Furthermore, the mechanical shutter is among the quietest I’ve ever heard, so you won’t require silent mode very often. Additionally, a rolling shutter is available for fast-moving subjects if you absolutely need it, but it’s surprisingly well-controlled. It performs far better than comparable APS-C cameras like the Canon EOS R7 and Sony’s A6600.
The focusing system is also able to keep up with burst speeds. It adheres tenaciously to targets, providing a respectable hit rate even when they move swiftly. However, it’s not nearly as accurate as Sony’s AF, especially when the light level is low.
The X-H2 includes new AI intelligence similar to the S model and can track birds and animals in addition to automobiles, motorbikes, scooters, planes, and trains. Over earlier models like the X-T4, face and eye identification has also significantly improved, enabling seamless and reliable subject tracking.
I’d certainly choose the X-H2S over the X-H2 for sports and wildlife, as the stacked sensor lets you shoot at an awesome 40 fps. Sony and Canon’s latest cameras beat them both, though, as they have superior AI and the autofocus is smoother and more reliable. Still, the X-H2 offers good autofocus and burst performance considering the high resolution.
Additionally, the 7-stop in-body stabilization performed admirably, enabling me to take handheld sharp photos down to around a quarter second. And if 40 megapixels isn’t enough, you can use a tripod and Fuji film’s Pixel Shift Combiner function to capture images with 160 megapixels.
Although the 40-megapixel X-Trans backside-illuminated sensor on the X-H2 is not stackable, it is a brand-new, cutting-edge sensor. And in terms of image quality, it truly performs well.
The more pixels firstly provide you greater detail, which is advantageous if you need to crop in or create large prints. In spite of this, higher ISO settings in low light do not degrade image quality. If the exposure is set properly, photos can be used up to ISO 12800 because noise is well-controlled at ISO 6400.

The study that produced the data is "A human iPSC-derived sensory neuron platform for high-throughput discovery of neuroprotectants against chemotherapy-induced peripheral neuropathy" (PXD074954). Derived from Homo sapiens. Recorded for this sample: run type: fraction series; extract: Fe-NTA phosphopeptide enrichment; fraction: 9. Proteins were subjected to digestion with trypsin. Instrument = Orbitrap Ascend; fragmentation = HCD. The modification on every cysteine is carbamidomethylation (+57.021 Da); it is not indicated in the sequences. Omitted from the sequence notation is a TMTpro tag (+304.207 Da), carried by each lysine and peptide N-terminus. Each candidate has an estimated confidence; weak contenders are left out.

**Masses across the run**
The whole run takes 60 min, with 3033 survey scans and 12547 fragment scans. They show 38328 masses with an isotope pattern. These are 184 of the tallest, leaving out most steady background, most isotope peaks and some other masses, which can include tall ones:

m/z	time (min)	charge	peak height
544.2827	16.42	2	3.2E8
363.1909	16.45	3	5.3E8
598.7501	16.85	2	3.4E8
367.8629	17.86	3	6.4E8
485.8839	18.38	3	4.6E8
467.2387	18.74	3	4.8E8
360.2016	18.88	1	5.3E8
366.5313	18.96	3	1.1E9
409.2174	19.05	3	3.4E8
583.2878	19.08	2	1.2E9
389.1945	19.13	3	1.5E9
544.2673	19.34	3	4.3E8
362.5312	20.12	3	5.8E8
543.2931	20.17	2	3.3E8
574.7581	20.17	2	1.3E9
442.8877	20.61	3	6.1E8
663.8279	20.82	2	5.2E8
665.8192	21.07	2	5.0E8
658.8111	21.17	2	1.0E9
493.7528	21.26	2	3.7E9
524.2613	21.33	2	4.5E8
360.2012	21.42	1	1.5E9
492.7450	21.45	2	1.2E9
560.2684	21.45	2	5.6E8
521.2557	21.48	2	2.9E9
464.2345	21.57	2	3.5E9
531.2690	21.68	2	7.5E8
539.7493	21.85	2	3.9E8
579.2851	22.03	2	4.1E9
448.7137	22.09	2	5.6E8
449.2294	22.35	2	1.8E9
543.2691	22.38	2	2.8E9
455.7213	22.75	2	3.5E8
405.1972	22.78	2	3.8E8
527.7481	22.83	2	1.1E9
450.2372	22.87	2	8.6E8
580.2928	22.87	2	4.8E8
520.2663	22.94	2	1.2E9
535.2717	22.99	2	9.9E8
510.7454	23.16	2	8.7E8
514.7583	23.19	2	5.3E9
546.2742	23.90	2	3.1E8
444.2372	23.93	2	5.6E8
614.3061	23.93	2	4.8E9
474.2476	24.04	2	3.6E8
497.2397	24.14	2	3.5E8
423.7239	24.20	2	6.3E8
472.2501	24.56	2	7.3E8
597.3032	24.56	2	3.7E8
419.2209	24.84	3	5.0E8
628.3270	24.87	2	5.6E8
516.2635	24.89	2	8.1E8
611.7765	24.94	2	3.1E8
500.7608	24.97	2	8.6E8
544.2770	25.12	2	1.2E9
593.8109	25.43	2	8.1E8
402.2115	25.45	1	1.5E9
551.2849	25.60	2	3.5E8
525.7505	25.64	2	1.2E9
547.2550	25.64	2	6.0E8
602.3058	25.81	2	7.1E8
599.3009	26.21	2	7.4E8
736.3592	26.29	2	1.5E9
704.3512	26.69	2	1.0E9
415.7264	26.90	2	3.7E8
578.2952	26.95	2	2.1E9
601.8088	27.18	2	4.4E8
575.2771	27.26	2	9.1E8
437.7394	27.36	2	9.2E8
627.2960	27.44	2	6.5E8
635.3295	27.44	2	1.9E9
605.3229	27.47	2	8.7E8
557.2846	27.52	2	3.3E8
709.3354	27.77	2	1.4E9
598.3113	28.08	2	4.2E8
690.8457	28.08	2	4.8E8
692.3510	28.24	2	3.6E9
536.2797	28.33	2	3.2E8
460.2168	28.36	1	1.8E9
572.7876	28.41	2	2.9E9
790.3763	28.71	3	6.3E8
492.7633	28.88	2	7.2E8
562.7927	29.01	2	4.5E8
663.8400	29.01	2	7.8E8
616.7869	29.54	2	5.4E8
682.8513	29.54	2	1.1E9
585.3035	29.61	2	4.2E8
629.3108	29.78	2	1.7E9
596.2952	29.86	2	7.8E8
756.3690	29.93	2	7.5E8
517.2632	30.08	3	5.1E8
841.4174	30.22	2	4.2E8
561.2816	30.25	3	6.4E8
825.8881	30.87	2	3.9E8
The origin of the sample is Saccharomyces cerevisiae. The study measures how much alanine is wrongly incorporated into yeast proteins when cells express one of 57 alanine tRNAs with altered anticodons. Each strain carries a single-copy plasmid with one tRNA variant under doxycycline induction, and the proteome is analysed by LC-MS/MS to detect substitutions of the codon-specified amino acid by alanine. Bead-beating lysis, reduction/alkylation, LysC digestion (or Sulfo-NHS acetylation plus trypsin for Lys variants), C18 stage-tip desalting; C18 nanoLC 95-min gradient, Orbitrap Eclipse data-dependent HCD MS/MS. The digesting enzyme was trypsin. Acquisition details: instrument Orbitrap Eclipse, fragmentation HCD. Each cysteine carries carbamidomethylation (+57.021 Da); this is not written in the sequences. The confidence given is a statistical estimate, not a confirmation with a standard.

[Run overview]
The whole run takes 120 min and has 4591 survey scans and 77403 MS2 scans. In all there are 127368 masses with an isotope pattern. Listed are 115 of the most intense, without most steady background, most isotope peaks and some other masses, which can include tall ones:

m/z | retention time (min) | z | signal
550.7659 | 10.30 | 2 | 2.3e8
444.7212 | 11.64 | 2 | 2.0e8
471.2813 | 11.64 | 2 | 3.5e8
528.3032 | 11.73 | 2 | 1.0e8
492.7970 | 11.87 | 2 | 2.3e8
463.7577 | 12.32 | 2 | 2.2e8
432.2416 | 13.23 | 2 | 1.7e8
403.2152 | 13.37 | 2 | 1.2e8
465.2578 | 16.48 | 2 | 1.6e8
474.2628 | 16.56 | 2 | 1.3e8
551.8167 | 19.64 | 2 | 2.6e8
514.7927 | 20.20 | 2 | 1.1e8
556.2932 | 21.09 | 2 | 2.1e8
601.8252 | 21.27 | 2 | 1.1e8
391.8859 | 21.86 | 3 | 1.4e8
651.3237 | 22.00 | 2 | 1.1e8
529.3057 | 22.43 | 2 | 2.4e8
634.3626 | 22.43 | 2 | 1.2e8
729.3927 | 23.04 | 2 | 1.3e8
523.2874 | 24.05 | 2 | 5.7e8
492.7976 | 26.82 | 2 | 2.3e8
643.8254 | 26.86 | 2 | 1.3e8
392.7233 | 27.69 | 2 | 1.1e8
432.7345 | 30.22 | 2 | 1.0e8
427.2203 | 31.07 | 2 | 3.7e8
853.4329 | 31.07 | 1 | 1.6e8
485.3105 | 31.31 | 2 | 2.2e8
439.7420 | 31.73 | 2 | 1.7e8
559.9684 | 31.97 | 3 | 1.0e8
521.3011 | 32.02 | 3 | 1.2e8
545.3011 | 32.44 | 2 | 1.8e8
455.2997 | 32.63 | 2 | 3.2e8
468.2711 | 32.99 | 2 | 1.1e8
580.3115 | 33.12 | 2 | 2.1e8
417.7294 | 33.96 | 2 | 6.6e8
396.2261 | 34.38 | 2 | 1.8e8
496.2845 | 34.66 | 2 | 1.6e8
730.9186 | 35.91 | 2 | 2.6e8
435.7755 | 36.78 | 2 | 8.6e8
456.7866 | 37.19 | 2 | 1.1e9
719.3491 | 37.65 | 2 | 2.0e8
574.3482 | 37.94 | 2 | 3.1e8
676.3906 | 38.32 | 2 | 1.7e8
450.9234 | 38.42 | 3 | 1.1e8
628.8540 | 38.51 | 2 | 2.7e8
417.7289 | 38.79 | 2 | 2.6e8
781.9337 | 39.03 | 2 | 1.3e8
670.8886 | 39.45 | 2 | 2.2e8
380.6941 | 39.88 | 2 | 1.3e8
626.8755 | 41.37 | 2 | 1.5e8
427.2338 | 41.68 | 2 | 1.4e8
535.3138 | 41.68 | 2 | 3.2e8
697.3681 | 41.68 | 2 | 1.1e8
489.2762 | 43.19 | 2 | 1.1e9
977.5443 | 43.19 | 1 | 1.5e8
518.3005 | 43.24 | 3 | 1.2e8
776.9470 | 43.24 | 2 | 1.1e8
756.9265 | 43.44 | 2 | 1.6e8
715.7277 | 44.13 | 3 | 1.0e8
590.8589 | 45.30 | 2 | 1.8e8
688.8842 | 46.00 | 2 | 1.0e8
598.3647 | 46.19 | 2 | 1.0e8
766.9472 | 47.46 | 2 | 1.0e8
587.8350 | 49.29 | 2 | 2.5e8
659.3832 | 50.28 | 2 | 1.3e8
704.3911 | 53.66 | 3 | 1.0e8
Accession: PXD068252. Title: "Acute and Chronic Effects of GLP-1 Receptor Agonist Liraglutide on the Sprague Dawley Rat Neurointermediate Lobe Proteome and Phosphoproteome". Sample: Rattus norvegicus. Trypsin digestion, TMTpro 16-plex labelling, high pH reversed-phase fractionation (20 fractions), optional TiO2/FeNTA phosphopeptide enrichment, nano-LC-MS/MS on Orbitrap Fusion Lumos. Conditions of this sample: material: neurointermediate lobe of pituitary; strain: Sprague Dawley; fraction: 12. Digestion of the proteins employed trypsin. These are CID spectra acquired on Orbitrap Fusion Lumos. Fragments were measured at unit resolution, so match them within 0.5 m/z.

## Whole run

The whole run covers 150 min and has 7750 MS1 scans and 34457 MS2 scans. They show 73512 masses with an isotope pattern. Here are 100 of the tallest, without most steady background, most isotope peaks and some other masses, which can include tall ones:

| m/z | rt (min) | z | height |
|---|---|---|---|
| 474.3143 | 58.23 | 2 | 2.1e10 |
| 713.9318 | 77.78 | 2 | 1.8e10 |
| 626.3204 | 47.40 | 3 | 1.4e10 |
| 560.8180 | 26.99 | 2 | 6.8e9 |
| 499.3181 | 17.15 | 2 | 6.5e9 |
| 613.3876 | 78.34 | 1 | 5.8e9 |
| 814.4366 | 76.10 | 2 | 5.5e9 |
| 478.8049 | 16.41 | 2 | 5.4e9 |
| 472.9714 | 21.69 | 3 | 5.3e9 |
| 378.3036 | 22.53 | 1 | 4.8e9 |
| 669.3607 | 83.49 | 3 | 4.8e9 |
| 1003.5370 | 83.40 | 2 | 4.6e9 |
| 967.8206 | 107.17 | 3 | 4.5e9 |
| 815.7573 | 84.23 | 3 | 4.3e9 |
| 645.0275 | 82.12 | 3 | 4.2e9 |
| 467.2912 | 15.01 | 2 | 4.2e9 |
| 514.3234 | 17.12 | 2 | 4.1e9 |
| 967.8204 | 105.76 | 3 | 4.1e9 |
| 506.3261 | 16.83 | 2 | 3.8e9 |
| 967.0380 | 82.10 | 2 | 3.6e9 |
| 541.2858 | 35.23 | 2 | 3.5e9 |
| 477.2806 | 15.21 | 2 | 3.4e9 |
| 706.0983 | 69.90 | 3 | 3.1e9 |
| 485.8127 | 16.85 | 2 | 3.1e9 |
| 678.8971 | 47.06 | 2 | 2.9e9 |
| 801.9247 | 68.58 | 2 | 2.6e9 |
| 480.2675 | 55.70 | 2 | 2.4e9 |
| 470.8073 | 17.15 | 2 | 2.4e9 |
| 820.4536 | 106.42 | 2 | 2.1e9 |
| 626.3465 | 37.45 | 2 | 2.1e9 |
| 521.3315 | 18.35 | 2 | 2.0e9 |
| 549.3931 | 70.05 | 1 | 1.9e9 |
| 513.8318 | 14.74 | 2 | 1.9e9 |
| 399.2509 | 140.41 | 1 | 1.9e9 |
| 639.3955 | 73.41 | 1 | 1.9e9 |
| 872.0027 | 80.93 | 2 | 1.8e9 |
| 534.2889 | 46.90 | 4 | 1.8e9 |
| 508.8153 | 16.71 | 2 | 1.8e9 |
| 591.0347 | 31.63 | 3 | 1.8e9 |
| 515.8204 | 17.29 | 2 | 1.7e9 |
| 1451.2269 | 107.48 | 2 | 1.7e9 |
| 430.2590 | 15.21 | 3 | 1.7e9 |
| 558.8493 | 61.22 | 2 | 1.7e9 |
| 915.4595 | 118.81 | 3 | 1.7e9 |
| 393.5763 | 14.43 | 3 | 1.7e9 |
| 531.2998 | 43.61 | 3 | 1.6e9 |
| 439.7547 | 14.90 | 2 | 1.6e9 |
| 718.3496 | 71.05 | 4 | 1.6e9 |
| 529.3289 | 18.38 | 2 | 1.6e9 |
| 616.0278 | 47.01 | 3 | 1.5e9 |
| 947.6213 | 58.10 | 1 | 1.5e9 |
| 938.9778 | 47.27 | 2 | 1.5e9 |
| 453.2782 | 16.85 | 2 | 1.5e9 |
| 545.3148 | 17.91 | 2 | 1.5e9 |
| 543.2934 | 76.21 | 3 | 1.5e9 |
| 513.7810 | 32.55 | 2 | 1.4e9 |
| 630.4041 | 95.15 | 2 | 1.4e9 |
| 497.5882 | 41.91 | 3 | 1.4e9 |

JPEG and 10-bit HEIF files processed in-camera are of the highest quality, with pleasing, true colors and a perfect balance of noise reduction and detail. Often, I didn’t need to develop images if I wanted to share them straight away.
The X-H2 can capture 14 bits of color in RAW images that are uncompressed, lossless, or compressed. That provides lots of flexibility for fine-tuning, whether in light or dark environments. Noise, however, can go out of control if you underexpose images while attempting to enhance levels. Of course, this is one of the biggest disadvantages of APS-C sensors in comparison to full-frame sensors.
Of course, the X-H2 delivers the complete set of film simulation options from Fujifilm. While maintaining a full-color RAW backup, you can experiment with well-known looks like Velia, Eterna, or Arcos black and white. I adore them even though they aren’t for everyone.
The additional speed and lessened rolling shutter of the X-H2S make it the best APS-C camera for video. But there are a few areas where the X-H2 excels. Along with super sampled 6.2K 16:9 (no 3:2) and super sampled 4K HQ at up to 30 fps, it offers you a higher resolution of up to 8K at up to 30 frames per second. With some clarity loss, subsampled 4K can also be captured at up to 60 frames per second, while 1080p supports super slow-mo. at 240 frames per second.